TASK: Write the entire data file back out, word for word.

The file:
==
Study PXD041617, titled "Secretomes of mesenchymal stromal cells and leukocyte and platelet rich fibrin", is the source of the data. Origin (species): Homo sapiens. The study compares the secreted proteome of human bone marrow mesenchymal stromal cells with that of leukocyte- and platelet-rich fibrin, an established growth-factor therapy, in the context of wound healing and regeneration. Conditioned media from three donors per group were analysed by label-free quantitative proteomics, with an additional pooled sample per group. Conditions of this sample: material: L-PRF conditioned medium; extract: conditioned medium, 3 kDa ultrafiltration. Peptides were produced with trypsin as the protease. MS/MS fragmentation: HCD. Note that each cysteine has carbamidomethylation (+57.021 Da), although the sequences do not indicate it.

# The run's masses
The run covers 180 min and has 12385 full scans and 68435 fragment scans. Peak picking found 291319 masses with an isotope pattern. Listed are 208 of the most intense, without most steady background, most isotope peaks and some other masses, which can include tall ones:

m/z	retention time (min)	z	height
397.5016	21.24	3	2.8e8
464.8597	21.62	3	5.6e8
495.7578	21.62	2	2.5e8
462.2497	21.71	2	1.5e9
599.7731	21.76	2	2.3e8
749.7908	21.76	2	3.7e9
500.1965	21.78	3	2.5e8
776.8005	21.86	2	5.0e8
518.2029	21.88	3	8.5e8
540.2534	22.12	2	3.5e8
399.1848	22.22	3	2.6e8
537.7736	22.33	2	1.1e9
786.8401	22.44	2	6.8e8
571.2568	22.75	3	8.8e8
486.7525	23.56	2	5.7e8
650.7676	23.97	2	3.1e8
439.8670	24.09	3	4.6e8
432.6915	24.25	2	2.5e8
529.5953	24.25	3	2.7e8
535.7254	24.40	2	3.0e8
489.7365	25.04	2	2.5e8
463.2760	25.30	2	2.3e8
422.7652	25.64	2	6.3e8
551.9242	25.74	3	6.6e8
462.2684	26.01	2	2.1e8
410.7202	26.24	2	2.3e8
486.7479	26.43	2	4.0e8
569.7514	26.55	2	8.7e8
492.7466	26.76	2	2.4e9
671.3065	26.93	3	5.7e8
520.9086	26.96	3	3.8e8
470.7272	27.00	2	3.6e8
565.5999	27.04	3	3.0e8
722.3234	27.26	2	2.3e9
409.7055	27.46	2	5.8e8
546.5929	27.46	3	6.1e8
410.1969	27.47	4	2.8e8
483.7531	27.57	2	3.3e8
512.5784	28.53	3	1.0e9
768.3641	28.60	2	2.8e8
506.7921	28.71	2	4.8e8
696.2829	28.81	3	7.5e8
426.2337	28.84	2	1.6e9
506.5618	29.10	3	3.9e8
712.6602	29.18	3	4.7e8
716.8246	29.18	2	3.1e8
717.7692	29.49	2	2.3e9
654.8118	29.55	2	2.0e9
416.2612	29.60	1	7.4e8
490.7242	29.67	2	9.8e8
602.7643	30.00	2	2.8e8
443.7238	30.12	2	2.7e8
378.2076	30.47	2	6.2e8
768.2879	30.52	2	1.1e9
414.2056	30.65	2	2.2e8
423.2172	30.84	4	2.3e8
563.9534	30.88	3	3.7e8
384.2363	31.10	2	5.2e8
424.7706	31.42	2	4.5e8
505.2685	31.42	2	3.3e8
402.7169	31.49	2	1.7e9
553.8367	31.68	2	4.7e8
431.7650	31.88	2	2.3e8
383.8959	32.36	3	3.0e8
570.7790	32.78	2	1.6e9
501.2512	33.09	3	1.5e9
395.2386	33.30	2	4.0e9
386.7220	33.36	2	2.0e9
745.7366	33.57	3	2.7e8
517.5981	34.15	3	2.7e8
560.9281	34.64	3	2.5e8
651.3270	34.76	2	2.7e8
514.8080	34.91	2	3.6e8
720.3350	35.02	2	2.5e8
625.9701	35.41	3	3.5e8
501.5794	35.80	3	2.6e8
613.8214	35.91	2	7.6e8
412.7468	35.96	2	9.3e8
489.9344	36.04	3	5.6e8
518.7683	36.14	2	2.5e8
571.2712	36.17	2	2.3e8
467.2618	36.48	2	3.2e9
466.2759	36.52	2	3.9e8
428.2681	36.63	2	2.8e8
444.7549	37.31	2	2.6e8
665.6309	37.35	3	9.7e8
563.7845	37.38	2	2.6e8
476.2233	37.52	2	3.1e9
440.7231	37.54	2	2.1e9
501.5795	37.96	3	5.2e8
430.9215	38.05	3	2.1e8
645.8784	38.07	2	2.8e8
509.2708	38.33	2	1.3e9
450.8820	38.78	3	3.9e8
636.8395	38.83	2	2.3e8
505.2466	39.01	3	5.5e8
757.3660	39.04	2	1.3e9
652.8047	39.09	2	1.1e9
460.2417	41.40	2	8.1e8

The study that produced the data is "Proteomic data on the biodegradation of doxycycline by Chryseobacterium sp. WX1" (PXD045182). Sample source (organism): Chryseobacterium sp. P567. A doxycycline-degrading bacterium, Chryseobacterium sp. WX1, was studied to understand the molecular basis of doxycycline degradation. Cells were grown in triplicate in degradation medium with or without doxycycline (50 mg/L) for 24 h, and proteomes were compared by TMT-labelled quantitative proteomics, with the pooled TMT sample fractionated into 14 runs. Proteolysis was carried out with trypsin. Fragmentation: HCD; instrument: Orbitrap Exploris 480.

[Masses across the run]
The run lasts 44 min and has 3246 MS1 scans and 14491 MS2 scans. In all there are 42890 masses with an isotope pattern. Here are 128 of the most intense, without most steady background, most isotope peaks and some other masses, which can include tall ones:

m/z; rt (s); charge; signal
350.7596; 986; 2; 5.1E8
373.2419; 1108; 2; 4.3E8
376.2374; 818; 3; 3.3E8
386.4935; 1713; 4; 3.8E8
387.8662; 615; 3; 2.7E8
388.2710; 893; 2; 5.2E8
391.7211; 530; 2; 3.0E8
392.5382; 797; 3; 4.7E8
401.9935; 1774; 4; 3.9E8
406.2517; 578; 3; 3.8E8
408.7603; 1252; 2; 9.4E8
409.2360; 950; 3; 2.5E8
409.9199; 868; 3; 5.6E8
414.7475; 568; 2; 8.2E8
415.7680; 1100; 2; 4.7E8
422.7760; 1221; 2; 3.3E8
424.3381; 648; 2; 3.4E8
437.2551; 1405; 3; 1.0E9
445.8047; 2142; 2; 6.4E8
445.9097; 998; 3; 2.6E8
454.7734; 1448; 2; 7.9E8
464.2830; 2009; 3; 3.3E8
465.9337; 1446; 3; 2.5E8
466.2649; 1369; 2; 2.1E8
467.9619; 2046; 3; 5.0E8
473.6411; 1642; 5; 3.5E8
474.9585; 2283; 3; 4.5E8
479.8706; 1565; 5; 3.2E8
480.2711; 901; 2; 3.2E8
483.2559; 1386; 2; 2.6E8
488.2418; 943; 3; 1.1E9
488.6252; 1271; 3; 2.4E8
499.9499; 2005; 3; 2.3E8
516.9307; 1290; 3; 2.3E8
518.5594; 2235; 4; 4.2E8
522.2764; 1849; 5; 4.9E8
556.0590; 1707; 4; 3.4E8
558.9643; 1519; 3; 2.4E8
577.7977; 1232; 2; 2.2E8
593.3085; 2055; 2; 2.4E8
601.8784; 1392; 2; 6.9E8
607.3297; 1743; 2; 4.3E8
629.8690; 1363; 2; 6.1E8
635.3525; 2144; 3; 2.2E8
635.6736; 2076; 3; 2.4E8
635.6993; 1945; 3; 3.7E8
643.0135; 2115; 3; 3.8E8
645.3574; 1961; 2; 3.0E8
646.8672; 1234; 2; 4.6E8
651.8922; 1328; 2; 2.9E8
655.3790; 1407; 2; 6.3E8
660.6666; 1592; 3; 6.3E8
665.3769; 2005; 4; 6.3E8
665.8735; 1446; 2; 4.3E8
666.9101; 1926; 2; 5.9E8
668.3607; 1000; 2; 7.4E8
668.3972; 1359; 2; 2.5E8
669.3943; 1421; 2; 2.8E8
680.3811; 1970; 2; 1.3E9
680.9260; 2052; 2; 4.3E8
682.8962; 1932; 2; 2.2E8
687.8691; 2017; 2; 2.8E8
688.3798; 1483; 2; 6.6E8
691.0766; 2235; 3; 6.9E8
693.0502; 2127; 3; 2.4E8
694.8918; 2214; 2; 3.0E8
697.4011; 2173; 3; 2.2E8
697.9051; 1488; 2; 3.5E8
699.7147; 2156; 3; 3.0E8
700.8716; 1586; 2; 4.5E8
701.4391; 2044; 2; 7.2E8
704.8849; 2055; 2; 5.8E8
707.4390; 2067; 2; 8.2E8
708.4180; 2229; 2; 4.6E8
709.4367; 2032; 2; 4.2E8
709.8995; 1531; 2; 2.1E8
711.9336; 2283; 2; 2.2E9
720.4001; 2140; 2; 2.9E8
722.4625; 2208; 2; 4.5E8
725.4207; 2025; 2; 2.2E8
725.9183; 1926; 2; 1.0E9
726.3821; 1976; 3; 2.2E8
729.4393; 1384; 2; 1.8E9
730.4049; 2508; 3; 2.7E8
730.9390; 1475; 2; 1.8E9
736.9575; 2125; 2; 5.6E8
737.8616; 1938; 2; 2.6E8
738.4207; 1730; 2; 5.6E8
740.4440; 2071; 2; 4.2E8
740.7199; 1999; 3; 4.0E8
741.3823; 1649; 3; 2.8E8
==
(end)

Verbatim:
Study PXD041617, titled "Secretomes of mesenchymal stromal cells and leukocyte and platelet rich fibrin", is the source of the data. Origin (species): Homo sapiens. The study compares the secreted proteome of human bone marrow mesenchymal stromal cells with that of leukocyte- and platelet-rich fibrin, an established growth-factor therapy, in the context of wound healing and regeneration. Conditioned media from three donors per group were analysed by label-free quantitative proteomics, with an additional pooled sample per group. Conditions of this sample: material: L-PRF conditioned medium; extract: conditioned medium, 3 kDa ultrafiltration. Peptides were produced with trypsin as the protease. MS/MS fragmentation: HCD. Note that each cysteine has carbamidomethylation (+57.021 Da), although the sequences do not indicate it.

# The run's masses
The run covers 180 min and has 12385 full scans and 68435 fragment scans. Peak picking found 291319 masses with an isotope pattern. Listed are 208 of the most intense, without most steady background, most isotope peaks and some other masses, which can include tall ones:

m/z	retention time (min)	z	height
397.5016	21.24	3	2.8e8
464.8597	21.62	3	5.6e8
495.7578	21.62	2	2.5e8
462.2497	21.71	2	1.5e9
599.7731	21.76	2	2.3e8
749.7908	21.76	2	3.7e9
500.1965	21.78	3	2.5e8
776.8005	21.86	2	5.0e8
518.2029	21.88	3	8.5e8
540.2534	22.12	2	3.5e8
399.1848	22.22	3	2.6e8
537.7736	22.33	2	1.1e9
786.8401	22.44	2	6.8e8
571.2568	22.75	3	8.8e8
486.7525	23.56	2	5.7e8
650.7676	23.97	2	3.1e8
439.8670	24.09	3	4.6e8
432.6915	24.25	2	2.5e8
529.5953	24.25	3	2.7e8
535.7254	24.40	2	3.0e8
489.7365	25.04	2	2.5e8
463.2760	25.30	2	2.3e8
422.7652	25.64	2	6.3e8
551.9242	25.74	3	6.6e8
462.2684	26.01	2	2.1e8
410.7202	26.24	2	2.3e8
486.7479	26.43	2	4.0e8
569.7514	26.55	2	8.7e8
492.7466	26.76	2	2.4e9
671.3065	26.93	3	5.7e8
520.9086	26.96	3	3.8e8
470.7272	27.00	2	3.6e8
565.5999	27.04	3	3.0e8
722.3234	27.26	2	2.3e9
409.7055	27.46	2	5.8e8
546.5929	27.46	3	6.1e8
410.1969	27.47	4	2.8e8
483.7531	27.57	2	3.3e8
512.5784	28.53	3	1.0e9
768.3641	28.60	2	2.8e8
506.7921	28.71	2	4.8e8
696.2829	28.81	3	7.5e8
426.2337	28.84	2	1.6e9
506.5618	29.10	3	3.9e8
712.6602	29.18	3	4.7e8
716.8246	29.18	2	3.1e8
717.7692	29.49	2	2.3e9
654.8118	29.55	2	2.0e9
416.2612	29.60	1	7.4e8
490.7242	29.67	2	9.8e8
602.7643	30.00	2	2.8e8
443.7238	30.12	2	2.7e8
378.2076	30.47	2	6.2e8
768.2879	30.52	2	1.1e9
414.2056	30.65	2	2.2e8
423.2172	30.84	4	2.3e8
563.9534	30.88	3	3.7e8
384.2363	31.10	2	5.2e8
424.7706	31.42	2	4.5e8
505.2685	31.42	2	3.3e8
402.7169	31.49	2	1.7e9
553.8367	31.68	2	4.7e8
431.7650	31.88	2	2.3e8
383.8959	32.36	3	3.0e8
570.7790	32.78	2	1.6e9
501.2512	33.09	3	1.5e9
395.2386	33.30	2	4.0e9
386.7220	33.36	2	2.0e9
745.7366	33.57	3	2.7e8
517.5981	34.15	3	2.7e8
560.9281	34.64	3	2.5e8
651.3270	34.76	2	2.7e8
514.8080	34.91	2	3.6e8
720.3350	35.02	2	2.5e8
625.9701	35.41	3	3.5e8
501.5794	35.80	3	2.6e8
613.8214	35.91	2	7.6e8
412.7468	35.96	2	9.3e8
489.9344	36.04	3	5.6e8
518.7683	36.14	2	2.5e8
571.2712	36.17	2	2.3e8
467.2618	36.48	2	3.2e9
466.2759	36.52	2	3.9e8
428.2681	36.63	2	2.8e8
444.7549	37.31	2	2.6e8
665.6309	37.35	3	9.7e8
563.7845	37.38	2	2.6e8
476.2233	37.52	2	3.1e9
440.7231	37.54	2	2.1e9
501.5795	37.96	3	5.2e8
430.9215	38.05	3	2.1e8
645.8784	38.07	2	2.8e8
509.2708	38.33	2	1.3e9
450.8820	38.78	3	3.9e8
636.8395	38.83	2	2.3e8
505.2466	39.01	3	5.5e8
757.3660	39.04	2	1.3e9
652.8047	39.09	2	1.1e9
460.2417	41.40	2	8.1e8

The study that produced the data is "Proteomic data on the biodegradation of doxycycline by Chryseobacterium sp. WX1" (PXD045182). Sample source (organism): Chryseobacterium sp. P567. A doxycycline-degrading bacterium, Chryseobacterium sp. WX1, was studied to understand the molecular basis of doxycycline degradation. Cells were grown in triplicate in degradation medium with or without doxycycline (50 mg/L) for 24 h, and proteomes were compared by TMT-labelled quantitative proteomics, with the pooled TMT sample fractionated into 14 runs. Proteolysis was carried out with trypsin. Fragmentation: HCD; instrument: Orbitrap Exploris 480.

[Masses across the run]
The run lasts 44 min and has 3246 MS1 scans and 14491 MS2 scans. In all there are 42890 masses with an isotope pattern. Here are 128 of the most intense, without most steady background, most isotope peaks and some other masses, which can include tall ones:

m/z; rt (s); charge; signal
350.7596; 986; 2; 5.1E8
373.2419; 1108; 2; 4.3E8
376.2374; 818; 3; 3.3E8
386.4935; 1713; 4; 3.8E8
387.8662; 615; 3; 2.7E8
388.2710; 893; 2; 5.2E8
391.7211; 530; 2; 3.0E8
392.5382; 797; 3; 4.7E8
401.9935; 1774; 4; 3.9E8
406.2517; 578; 3; 3.8E8
408.7603; 1252; 2; 9.4E8
409.2360; 950; 3; 2.5E8
409.9199; 868; 3; 5.6E8
414.7475; 568; 2; 8.2E8
415.7680; 1100; 2; 4.7E8
422.7760; 1221; 2; 3.3E8
424.3381; 648; 2; 3.4E8
437.2551; 1405; 3; 1.0E9
445.8047; 2142; 2; 6.4E8
445.9097; 998; 3; 2.6E8
454.7734; 1448; 2; 7.9E8
464.2830; 2009; 3; 3.3E8
465.9337; 1446; 3; 2.5E8
466.2649; 1369; 2; 2.1E8
467.9619; 2046; 3; 5.0E8
473.6411; 1642; 5; 3.5E8
474.9585; 2283; 3; 4.5E8
479.8706; 1565; 5; 3.2E8
480.2711; 901; 2; 3.2E8
483.2559; 1386; 2; 2.6E8
488.2418; 943; 3; 1.1E9
488.6252; 1271; 3; 2.4E8
499.9499; 2005; 3; 2.3E8
516.9307; 1290; 3; 2.3E8
518.5594; 2235; 4; 4.2E8
522.2764; 1849; 5; 4.9E8
556.0590; 1707; 4; 3.4E8
558.9643; 1519; 3; 2.4E8
577.7977; 1232; 2; 2.2E8
593.3085; 2055; 2; 2.4E8
601.8784; 1392; 2; 6.9E8
607.3297; 1743; 2; 4.3E8
629.8690; 1363; 2; 6.1E8
635.3525; 2144; 3; 2.2E8
635.6736; 2076; 3; 2.4E8
635.6993; 1945; 3; 3.7E8
643.0135; 2115; 3; 3.8E8
645.3574; 1961; 2; 3.0E8
646.8672; 1234; 2; 4.6E8
651.8922; 1328; 2; 2.9E8
655.3790; 1407; 2; 6.3E8
660.6666; 1592; 3; 6.3E8
665.3769; 2005; 4; 6.3E8
665.8735; 1446; 2; 4.3E8
666.9101; 1926; 2; 5.9E8
668.3607; 1000; 2; 7.4E8
668.3972; 1359; 2; 2.5E8
669.3943; 1421; 2; 2.8E8
680.3811; 1970; 2; 1.3E9
680.9260; 2052; 2; 4.3E8
682.8962; 1932; 2; 2.2E8
687.8691; 2017; 2; 2.8E8
688.3798; 1483; 2; 6.6E8
691.0766; 2235; 3; 6.9E8
693.0502; 2127; 3; 2.4E8
694.8918; 2214; 2; 3.0E8
697.4011; 2173; 3; 2.2E8
697.9051; 1488; 2; 3.5E8
699.7147; 2156; 3; 3.0E8
700.8716; 1586; 2; 4.5E8
701.4391; 2044; 2; 7.2E8
704.8849; 2055; 2; 5.8E8
707.4390; 2067; 2; 8.2E8
708.4180; 2229; 2; 4.6E8
709.4367; 2032; 2; 4.2E8
709.8995; 1531; 2; 2.1E8
711.9336; 2283; 2; 2.2E9
720.4001; 2140; 2; 2.9E8
722.4625; 2208; 2; 4.5E8
725.4207; 2025; 2; 2.2E8
725.9183; 1926; 2; 1.0E9
726.3821; 1976; 3; 2.2E8
729.4393; 1384; 2; 1.8E9
730.4049; 2508; 3; 2.7E8
730.9390; 1475; 2; 1.8E9
736.9575; 2125; 2; 5.6E8
737.8616; 1938; 2; 2.6E8
738.4207; 1730; 2; 5.6E8
740.4440; 2071; 2; 4.2E8
740.7199; 1999; 3; 4.0E8
741.3823; 1649; 3; 2.8E8